Western Australian upper house: final score

The conclusion of counting for the upper house leaves Labor and the Greens facing an equal number of members from various parties of the right.

The finalisation of the upper house count today has left Labor a seat short of where it would have liked to be, with Labor on 14 and the Greens on four accounting for exactly half the chamber’s 36 numbers. They will amount to a majority on the floor if Labor succeeds in its endeavour to persuade Simon O’Brien, a Liberal, to take the President’s chair. Otherwise, they will need an extra number out of the four Nationals, three One Nation, one Shooters Fishers and Farmers, and one Liberal Democrats. Substantial reform to the Legislative Council, such as would address Labor’s present situation of facing a shaky upper house after a landslide election win, would require nineteen votes on the floor. Featured below is commentary on each result together with links to the full preference distributions, which as yet have not been published on the Electoral Commission site.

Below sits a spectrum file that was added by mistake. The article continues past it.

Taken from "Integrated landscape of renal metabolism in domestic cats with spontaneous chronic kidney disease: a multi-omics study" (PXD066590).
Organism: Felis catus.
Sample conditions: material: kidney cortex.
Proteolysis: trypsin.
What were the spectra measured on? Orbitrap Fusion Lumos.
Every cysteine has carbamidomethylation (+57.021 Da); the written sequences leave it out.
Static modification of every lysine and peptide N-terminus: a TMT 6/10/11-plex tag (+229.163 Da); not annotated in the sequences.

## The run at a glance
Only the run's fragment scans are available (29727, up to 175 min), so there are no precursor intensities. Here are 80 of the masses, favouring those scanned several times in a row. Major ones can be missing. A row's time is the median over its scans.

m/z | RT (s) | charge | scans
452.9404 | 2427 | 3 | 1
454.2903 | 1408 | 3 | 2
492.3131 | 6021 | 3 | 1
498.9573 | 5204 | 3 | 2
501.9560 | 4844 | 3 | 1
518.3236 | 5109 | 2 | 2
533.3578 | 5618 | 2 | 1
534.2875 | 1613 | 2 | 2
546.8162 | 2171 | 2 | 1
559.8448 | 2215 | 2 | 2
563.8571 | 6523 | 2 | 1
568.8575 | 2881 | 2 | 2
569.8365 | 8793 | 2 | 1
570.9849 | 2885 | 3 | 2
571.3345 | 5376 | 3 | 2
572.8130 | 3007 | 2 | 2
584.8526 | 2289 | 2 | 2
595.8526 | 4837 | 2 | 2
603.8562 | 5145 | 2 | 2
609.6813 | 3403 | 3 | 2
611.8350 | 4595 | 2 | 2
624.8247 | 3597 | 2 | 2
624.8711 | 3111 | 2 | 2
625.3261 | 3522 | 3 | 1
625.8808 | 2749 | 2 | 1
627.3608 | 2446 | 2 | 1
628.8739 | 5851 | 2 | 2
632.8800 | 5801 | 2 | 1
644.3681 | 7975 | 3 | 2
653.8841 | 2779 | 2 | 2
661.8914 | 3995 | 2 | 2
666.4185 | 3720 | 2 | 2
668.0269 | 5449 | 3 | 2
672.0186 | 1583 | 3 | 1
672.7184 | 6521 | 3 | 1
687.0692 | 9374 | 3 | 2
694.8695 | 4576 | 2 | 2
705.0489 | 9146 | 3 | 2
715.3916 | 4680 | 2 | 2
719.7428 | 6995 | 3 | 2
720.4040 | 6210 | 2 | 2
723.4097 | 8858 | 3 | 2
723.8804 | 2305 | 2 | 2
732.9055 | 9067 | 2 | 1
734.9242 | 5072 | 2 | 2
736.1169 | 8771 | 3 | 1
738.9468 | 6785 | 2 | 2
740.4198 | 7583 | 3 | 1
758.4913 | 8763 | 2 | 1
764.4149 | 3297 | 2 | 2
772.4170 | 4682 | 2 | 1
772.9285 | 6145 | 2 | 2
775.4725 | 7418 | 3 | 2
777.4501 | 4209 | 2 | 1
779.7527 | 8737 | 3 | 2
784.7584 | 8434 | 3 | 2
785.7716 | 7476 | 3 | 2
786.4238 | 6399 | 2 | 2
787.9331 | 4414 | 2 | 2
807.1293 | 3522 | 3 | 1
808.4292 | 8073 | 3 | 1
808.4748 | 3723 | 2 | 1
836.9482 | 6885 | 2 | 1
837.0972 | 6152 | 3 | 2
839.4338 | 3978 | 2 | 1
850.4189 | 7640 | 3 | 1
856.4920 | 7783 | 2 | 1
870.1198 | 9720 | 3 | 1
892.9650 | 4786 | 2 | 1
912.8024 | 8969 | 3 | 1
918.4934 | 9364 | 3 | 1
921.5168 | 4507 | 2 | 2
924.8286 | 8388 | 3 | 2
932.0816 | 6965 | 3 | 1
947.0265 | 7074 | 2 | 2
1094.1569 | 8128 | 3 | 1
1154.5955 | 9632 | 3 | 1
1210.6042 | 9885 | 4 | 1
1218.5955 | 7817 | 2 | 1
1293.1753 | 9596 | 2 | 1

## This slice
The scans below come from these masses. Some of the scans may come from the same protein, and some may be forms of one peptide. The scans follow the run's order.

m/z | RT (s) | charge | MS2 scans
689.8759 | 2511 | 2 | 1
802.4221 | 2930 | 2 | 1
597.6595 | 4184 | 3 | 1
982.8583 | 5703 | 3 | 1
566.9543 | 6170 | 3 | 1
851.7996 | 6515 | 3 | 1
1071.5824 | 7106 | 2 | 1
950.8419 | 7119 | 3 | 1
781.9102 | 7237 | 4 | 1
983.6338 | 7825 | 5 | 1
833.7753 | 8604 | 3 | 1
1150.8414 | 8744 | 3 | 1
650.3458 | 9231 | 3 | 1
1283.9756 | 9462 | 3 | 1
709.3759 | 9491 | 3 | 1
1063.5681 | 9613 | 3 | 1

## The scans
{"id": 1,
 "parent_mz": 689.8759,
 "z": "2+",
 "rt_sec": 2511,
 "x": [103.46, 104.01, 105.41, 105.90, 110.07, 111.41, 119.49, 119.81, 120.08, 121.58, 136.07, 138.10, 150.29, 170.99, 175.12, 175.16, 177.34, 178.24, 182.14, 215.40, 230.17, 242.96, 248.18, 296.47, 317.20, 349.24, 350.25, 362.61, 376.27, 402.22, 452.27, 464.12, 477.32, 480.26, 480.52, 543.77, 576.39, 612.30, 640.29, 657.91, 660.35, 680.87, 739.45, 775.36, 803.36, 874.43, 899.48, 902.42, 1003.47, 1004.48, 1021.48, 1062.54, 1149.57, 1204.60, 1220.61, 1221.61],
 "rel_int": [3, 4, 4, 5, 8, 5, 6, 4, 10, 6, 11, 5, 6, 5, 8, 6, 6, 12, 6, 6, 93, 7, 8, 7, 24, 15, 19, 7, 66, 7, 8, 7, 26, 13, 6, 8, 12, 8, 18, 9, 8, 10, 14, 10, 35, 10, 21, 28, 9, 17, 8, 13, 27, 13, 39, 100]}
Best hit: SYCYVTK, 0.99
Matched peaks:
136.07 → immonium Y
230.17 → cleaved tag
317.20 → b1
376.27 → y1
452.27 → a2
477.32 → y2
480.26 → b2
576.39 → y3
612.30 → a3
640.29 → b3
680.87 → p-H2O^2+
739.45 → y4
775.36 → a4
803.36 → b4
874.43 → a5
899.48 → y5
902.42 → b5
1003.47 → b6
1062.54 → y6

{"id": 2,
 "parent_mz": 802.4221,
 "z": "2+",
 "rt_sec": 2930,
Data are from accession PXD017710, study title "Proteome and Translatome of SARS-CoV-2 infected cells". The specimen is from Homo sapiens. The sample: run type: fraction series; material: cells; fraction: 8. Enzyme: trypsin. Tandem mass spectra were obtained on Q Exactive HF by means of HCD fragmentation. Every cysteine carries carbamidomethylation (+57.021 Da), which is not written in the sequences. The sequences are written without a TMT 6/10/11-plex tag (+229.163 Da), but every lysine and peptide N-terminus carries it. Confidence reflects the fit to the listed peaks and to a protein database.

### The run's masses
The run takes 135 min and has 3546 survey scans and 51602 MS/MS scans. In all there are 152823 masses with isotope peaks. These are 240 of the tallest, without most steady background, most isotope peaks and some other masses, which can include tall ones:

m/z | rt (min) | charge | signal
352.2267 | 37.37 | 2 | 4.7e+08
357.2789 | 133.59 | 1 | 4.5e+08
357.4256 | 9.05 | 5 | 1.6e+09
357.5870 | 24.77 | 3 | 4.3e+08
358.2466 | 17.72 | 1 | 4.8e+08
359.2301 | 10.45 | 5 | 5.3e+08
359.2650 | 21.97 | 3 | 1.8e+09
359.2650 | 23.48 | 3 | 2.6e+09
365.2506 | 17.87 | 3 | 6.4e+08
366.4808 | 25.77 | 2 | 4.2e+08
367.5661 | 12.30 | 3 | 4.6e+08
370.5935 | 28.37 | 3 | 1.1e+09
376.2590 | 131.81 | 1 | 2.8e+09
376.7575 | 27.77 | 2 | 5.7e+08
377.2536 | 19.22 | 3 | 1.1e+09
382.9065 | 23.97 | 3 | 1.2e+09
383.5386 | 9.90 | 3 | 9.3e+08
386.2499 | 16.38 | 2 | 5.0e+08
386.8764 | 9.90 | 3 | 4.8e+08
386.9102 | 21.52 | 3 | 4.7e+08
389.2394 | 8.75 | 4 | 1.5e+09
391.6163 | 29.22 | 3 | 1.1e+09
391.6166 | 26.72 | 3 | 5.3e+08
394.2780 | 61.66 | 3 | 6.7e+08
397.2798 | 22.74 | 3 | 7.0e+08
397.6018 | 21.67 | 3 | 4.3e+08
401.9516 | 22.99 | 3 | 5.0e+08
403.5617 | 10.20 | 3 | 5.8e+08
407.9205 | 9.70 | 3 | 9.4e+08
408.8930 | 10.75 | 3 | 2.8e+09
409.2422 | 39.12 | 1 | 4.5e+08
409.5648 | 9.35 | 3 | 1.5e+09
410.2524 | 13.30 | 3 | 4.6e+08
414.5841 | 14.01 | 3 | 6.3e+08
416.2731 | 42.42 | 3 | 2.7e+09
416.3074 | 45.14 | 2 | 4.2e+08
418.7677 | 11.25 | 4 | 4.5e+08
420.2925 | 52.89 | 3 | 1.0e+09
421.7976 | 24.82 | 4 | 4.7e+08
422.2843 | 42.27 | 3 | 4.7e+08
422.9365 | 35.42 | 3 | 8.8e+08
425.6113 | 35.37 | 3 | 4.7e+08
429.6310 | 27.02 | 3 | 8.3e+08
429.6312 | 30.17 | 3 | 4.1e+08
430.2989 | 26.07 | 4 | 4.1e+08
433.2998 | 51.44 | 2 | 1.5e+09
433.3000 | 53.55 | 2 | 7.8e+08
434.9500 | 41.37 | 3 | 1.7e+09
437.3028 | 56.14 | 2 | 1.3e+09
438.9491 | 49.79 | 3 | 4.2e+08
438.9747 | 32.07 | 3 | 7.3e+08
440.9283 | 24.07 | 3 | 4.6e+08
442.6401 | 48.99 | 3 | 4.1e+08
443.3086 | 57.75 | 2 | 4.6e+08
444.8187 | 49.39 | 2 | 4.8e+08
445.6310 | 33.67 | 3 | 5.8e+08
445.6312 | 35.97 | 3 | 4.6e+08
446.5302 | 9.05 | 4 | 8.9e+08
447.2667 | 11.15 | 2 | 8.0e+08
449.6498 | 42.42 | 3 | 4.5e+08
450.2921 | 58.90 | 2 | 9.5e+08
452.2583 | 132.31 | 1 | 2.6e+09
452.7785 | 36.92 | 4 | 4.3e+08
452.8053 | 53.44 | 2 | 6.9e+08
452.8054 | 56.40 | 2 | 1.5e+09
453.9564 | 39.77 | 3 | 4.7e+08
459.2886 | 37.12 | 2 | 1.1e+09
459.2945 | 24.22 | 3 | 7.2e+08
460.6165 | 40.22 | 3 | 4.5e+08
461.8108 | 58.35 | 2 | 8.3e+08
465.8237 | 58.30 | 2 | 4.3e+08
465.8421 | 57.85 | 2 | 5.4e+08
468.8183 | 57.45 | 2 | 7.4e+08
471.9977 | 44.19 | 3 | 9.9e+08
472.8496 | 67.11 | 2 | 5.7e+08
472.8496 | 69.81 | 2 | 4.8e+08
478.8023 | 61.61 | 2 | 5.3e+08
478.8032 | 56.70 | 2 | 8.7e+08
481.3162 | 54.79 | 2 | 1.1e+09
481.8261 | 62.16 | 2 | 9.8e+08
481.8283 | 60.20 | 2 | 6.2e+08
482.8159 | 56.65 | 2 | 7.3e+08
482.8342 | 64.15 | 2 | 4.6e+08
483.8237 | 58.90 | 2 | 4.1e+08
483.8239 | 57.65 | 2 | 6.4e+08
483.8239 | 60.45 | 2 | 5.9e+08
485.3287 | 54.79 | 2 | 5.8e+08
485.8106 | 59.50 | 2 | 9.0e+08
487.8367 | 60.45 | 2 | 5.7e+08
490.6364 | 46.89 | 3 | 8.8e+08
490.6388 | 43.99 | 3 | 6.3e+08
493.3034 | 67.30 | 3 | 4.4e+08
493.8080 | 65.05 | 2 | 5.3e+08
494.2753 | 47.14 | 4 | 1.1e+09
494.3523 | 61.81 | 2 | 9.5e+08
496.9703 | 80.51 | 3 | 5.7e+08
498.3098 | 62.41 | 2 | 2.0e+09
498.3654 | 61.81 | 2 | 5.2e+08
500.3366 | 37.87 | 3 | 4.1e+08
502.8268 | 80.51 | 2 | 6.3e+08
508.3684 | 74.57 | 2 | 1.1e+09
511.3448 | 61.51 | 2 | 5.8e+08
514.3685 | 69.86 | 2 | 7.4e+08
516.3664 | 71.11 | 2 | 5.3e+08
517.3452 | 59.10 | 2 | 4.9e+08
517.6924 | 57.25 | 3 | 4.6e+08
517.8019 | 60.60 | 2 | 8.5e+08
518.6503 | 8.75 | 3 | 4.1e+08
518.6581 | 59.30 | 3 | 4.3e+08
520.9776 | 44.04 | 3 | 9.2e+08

1. Martin Aldridge (Nationals); 2. Darren West (Labor); 3. Jim Chown (Liberal); 4. Colin de Grussa (Nationals); 5. Laurie Graham (Labor); 6. Rick Mazza (Shooters).
Click here for preference distribution spreadsheet

There were 88,175 votes in the count and a quota of 12,597. The Nationals started with two quotas, Labor and Liberal with one apiece. The micro-party snowball didn’t amount to much, with the Liberal Democrats going out before the Greens. Labor was then elected with preferences not just from the Greens, but also the Daylight Saving Party, Flux the System and the enigmatic Family First. Presumably this reflected a partial deal with the Glenn Druery bloc, in which the Liberal Democrats and Fluoride Free refused to participate. That left One Nation on 10,777, Shooters on 8,752 and Liberal #2 on 4,241, after which preferences from elected Labor and excluded Liberal went to Shooters, who defeated One Nation at the final count by 13,299 and 10,820. In other words, Liberal preferences could have elected One Nation if they had gone that way, but they actually had them third behind Shooters.

East Metropolitan

1. Alanna Clohesy (Labor); 2. Donna Faragher (Liberal); 3. Samantha Rowe (Labor); 4. Matthew Swinbourn (Labor); 5. Tim Clifford (Greens); 6. Charles Smith (One Nation).
Click here for preference distribution spreadsheet